University of Waikato scoops five science awards

12 October 2007
A champion for the conservation of New Zealand native forest, Professor Warwick Silvester, has received an inaugural Kudos Lifetime Achievement Award for his outstanding contribution to science.

Professor Silvester, a plant physiologist, was one of four individual Kudos awards and one team award to University of Waikato scientists. The Kudos Hamilton Science Excellence Awards have been established this year to recognise scientific excellence in the Waikato region.

The Lifetime Achievement Award acknowledges a scientist whose research has made a major contribution to science of relevance to the Waikato region and to the international profile of New Zealand science.

The University's Acting Vice-Chancellor Professor Doug Sutton congratulated Professor Silvester on receiving the Kudos Lifetime Achievement Award, and each of the other recipients on their success.

"The Kudos awards are a great way to acknowledge the calibre of our local scientists, and their contribution both to the Waikato region and to the broader international scientific community. I am delighted that the University has won in five categories. This is testimony to the excellence of our research."

Professor Sutton said Professor Silvester had successfully promoted the wonders of New Zealand's native forest and provided leadership to local, professional and community groups to help them to preserve and manage it, contributing significantly to the Waikato environment.

"Internationally, he has pursued scientific excellence to promote New Zealand's biodiversity. His work is also contributing to attempts to address a critical regional environmental issue, the leaching of nitrogen from pastoral systems into waterways."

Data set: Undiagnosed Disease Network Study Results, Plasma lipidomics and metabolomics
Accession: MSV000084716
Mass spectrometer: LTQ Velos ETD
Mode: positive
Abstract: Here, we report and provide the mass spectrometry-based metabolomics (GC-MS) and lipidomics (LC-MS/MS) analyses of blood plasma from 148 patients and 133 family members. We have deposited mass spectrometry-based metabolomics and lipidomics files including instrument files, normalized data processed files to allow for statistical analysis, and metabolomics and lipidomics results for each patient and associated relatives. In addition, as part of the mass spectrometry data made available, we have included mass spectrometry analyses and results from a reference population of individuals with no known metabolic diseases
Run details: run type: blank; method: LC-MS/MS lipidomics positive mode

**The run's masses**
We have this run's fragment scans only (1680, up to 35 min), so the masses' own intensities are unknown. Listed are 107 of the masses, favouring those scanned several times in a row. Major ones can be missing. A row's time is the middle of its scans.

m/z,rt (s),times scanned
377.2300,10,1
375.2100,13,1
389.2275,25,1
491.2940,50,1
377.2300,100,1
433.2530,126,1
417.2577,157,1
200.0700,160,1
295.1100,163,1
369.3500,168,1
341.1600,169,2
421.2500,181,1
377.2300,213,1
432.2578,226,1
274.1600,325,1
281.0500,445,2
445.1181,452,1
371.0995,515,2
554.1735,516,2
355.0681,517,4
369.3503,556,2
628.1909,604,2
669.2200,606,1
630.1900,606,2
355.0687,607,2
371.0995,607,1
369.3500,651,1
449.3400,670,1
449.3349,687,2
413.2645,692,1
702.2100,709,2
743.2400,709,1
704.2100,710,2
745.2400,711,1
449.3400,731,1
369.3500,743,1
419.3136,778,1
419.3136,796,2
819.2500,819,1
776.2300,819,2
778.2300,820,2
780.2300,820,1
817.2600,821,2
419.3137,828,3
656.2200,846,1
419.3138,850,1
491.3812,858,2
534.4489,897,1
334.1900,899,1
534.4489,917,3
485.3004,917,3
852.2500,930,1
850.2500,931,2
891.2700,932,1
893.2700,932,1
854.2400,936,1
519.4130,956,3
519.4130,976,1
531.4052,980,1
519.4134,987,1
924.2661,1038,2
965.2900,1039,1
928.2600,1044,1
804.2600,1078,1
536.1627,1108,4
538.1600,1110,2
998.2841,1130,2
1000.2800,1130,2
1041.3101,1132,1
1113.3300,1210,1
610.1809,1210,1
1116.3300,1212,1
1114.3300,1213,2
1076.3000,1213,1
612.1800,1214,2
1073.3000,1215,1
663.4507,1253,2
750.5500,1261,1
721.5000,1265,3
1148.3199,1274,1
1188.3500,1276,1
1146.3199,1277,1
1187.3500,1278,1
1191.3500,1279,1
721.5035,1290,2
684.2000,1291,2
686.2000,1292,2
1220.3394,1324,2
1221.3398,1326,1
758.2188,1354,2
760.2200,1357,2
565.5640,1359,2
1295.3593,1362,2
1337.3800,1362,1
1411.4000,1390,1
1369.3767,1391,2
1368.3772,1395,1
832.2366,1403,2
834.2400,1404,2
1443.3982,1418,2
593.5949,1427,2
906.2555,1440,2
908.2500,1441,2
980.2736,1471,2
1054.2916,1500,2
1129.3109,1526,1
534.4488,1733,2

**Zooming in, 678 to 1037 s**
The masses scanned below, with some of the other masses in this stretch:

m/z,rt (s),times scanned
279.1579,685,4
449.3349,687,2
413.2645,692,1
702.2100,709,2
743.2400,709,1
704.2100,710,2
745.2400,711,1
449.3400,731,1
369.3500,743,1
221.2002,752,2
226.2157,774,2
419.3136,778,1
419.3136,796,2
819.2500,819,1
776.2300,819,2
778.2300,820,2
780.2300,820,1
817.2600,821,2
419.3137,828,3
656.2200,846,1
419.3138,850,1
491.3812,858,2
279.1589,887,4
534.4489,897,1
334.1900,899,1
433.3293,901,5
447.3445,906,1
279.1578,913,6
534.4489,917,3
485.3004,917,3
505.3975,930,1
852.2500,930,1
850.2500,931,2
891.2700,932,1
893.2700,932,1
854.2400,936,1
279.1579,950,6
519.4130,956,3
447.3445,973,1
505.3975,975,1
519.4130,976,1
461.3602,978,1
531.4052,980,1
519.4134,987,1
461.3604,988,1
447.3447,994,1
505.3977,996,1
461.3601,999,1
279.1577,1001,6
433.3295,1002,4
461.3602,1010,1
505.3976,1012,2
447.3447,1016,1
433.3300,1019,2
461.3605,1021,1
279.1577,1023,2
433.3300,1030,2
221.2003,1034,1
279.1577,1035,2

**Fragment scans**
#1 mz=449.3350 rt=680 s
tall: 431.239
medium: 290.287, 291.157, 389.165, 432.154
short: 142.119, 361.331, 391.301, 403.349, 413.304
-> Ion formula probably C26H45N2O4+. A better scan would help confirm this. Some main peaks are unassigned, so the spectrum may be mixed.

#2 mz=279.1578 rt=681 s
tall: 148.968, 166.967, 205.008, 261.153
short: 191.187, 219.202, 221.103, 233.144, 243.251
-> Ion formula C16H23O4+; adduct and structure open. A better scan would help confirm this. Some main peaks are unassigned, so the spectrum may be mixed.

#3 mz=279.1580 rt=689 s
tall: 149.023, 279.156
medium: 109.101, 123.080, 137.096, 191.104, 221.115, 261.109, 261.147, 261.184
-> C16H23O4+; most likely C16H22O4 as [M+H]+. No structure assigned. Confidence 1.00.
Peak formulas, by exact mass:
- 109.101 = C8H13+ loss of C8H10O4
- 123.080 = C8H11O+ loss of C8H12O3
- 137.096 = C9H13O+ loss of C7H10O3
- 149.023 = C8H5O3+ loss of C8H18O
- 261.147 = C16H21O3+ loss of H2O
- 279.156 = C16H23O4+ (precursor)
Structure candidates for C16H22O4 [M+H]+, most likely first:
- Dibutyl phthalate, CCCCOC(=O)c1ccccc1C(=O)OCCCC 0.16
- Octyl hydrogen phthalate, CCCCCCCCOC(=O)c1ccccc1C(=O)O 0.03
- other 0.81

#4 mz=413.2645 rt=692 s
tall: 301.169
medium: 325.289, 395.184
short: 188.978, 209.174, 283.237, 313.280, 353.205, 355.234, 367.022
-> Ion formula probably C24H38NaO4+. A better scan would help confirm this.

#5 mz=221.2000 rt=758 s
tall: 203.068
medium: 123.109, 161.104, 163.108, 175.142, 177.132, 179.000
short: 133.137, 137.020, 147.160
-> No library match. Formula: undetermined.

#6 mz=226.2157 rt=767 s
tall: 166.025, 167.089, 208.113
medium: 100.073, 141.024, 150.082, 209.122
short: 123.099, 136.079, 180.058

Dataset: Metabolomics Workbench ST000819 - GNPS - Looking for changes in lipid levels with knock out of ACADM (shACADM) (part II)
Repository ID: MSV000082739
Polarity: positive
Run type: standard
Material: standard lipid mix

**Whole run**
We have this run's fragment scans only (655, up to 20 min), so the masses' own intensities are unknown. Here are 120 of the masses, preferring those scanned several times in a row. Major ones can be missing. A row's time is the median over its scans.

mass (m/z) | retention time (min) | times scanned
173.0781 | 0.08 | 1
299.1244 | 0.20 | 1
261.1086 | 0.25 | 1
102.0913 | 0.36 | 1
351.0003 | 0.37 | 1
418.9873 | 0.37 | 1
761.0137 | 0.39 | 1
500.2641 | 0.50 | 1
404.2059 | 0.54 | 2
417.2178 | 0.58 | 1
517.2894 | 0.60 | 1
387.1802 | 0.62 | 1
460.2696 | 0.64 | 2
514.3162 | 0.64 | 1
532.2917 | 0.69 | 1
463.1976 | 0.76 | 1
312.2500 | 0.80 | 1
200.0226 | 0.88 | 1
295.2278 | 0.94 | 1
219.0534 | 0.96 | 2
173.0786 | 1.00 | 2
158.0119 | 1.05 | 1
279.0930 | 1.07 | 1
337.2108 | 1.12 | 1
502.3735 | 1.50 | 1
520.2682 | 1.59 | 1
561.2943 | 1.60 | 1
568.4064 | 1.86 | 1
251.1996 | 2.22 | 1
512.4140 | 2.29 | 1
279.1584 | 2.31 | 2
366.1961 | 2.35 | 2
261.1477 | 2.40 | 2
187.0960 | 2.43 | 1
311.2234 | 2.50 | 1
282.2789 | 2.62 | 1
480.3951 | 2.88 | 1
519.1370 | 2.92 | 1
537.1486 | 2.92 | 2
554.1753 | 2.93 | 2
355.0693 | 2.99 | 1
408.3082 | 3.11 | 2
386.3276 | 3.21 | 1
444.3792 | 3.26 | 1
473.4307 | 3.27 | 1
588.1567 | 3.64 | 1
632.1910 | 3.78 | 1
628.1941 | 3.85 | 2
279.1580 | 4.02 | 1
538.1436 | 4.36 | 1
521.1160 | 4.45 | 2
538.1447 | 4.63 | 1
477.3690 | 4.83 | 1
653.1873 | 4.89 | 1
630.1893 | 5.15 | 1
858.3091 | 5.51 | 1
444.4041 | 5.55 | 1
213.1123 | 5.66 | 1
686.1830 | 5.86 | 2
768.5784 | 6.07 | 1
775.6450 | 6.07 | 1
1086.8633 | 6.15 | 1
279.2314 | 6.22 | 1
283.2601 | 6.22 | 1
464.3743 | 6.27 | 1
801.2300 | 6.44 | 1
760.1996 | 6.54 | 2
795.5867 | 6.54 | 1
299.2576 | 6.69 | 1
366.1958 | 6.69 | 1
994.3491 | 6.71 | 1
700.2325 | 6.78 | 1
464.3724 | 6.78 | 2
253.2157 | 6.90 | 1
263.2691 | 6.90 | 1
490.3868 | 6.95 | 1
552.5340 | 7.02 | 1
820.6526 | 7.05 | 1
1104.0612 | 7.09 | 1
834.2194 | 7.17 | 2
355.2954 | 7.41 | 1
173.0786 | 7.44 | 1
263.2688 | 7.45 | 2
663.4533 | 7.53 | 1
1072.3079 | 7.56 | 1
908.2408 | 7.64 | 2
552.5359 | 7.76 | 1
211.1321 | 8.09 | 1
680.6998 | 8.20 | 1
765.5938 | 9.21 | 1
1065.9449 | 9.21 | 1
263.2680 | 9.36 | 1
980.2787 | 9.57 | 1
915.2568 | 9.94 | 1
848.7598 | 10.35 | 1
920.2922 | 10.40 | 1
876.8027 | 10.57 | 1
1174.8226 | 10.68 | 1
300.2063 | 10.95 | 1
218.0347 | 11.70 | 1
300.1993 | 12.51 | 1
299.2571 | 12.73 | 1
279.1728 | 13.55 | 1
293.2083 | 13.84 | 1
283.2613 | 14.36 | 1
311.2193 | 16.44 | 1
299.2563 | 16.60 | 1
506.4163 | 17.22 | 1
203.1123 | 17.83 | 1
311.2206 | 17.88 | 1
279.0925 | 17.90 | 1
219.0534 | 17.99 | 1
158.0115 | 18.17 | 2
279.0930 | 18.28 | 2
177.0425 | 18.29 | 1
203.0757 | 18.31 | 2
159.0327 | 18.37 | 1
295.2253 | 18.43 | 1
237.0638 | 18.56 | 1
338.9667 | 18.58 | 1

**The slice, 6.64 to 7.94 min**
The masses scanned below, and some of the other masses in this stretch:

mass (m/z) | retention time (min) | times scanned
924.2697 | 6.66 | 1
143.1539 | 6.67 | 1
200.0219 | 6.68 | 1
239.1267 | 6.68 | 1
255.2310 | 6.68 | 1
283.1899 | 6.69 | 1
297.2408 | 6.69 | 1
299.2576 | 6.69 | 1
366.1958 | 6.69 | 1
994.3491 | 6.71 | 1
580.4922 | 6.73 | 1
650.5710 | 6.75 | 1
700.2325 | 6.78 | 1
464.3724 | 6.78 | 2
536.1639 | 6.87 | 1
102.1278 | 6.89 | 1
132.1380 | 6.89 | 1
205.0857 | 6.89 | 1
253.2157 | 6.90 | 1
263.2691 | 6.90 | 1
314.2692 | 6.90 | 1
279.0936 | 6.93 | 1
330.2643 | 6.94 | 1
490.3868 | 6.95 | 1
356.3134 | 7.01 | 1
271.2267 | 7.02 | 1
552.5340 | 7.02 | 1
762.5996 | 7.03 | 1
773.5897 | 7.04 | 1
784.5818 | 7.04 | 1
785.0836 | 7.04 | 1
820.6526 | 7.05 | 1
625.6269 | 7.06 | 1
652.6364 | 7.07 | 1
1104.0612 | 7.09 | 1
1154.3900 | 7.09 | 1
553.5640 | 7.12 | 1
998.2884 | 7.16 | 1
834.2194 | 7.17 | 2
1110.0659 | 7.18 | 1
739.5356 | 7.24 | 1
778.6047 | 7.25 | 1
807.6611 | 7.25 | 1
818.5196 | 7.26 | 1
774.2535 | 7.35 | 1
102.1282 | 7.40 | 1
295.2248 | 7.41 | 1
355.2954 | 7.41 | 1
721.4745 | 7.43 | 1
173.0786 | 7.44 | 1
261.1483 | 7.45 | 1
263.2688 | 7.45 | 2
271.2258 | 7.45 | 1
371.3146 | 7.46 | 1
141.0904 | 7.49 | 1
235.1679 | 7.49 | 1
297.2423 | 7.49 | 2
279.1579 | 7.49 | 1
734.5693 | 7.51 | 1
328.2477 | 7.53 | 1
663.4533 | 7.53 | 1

Professor Silvester pioneered the use of stable isotopes to examine the way in which the interactions of soil properties, microbes and plant roots influence the availability of nutrients for plant uptake. The Waikato Stable Isotope Laboratory at the University of Waikato, which he established and is now director of, is internationally renowned for the quality of its carbon and nitrogen isotope tracking.

He is Chair of the David Johnstone Pukemokemoke Trust, which is setting up a key ecological site in the Waikato and, as a member of the Tongariro/Taupo Conservation Board, chaired the development of the Tongariro National Park Management Plan.

Also receiving awards at tonight's (Friday, 12 October) event were:

* Dr Alison Campbell, Department of Biological Sciences, School of Science and Engineering, who received the Science Educator Award for her outstanding leadership in a wide range of science education areas and for her advocacy for science in the public arena.

* Professor Peter Molan, Department of Biological Sciences, School of Science and Engineering, who was awarded the Science Entrepreneur Award for his work on the anti-bacterial activity of Manuka honey, which has led to its commercial use in wound dressings and approval by regulatory authorities in many countries;

* Associate Professor Louis Schipper, Department of Earth and Ocean Sciences, School of Science and Engineering, who received the Environmental Science Award for his work in developing de-nitrification walls and beds for treating a range of effluent streams by removing nitrate. These low-cost technologies use inexpensive, readily available materials and can be used in a wide variety of situations for pollution control.

The Information and Computer Science Technology (ICT) Science Award went to the University's CRCnet Project, which is providing broadband solutions to remote and under-served rural communities, utilising low cost, high speed wireless equipment. Project team members are:

Dr Murray Pearson and Mr Jamie Curtis, Department of Computer Science, School of Computing and Mathematical Sciences, and Mr Mathew Brown, Linux Systems Administrator, Google Ireland.

The team has developed a platform comprising three components, the hardware and software systems, and the operational models, which has been used to construct five networks. The first of these, called CRCnet ( has been used as a test bed for refining and developing the platform, and testing a wide variety of applications. It connects eight rural Waikato schools and about 50 homes in a wireless network.

Another network connects four of the most remote schools in the Te Urewera National Park area. Networks based on the platform have been built in Rotorua, the rural Transkei in South Africa and in Samoa. CRCnet technologies are being used also to connect a number of outlying schools to the Nelson loop.

Media Contact:
Liz Glasgow
University of Waikato Communications
Ph 027 6780743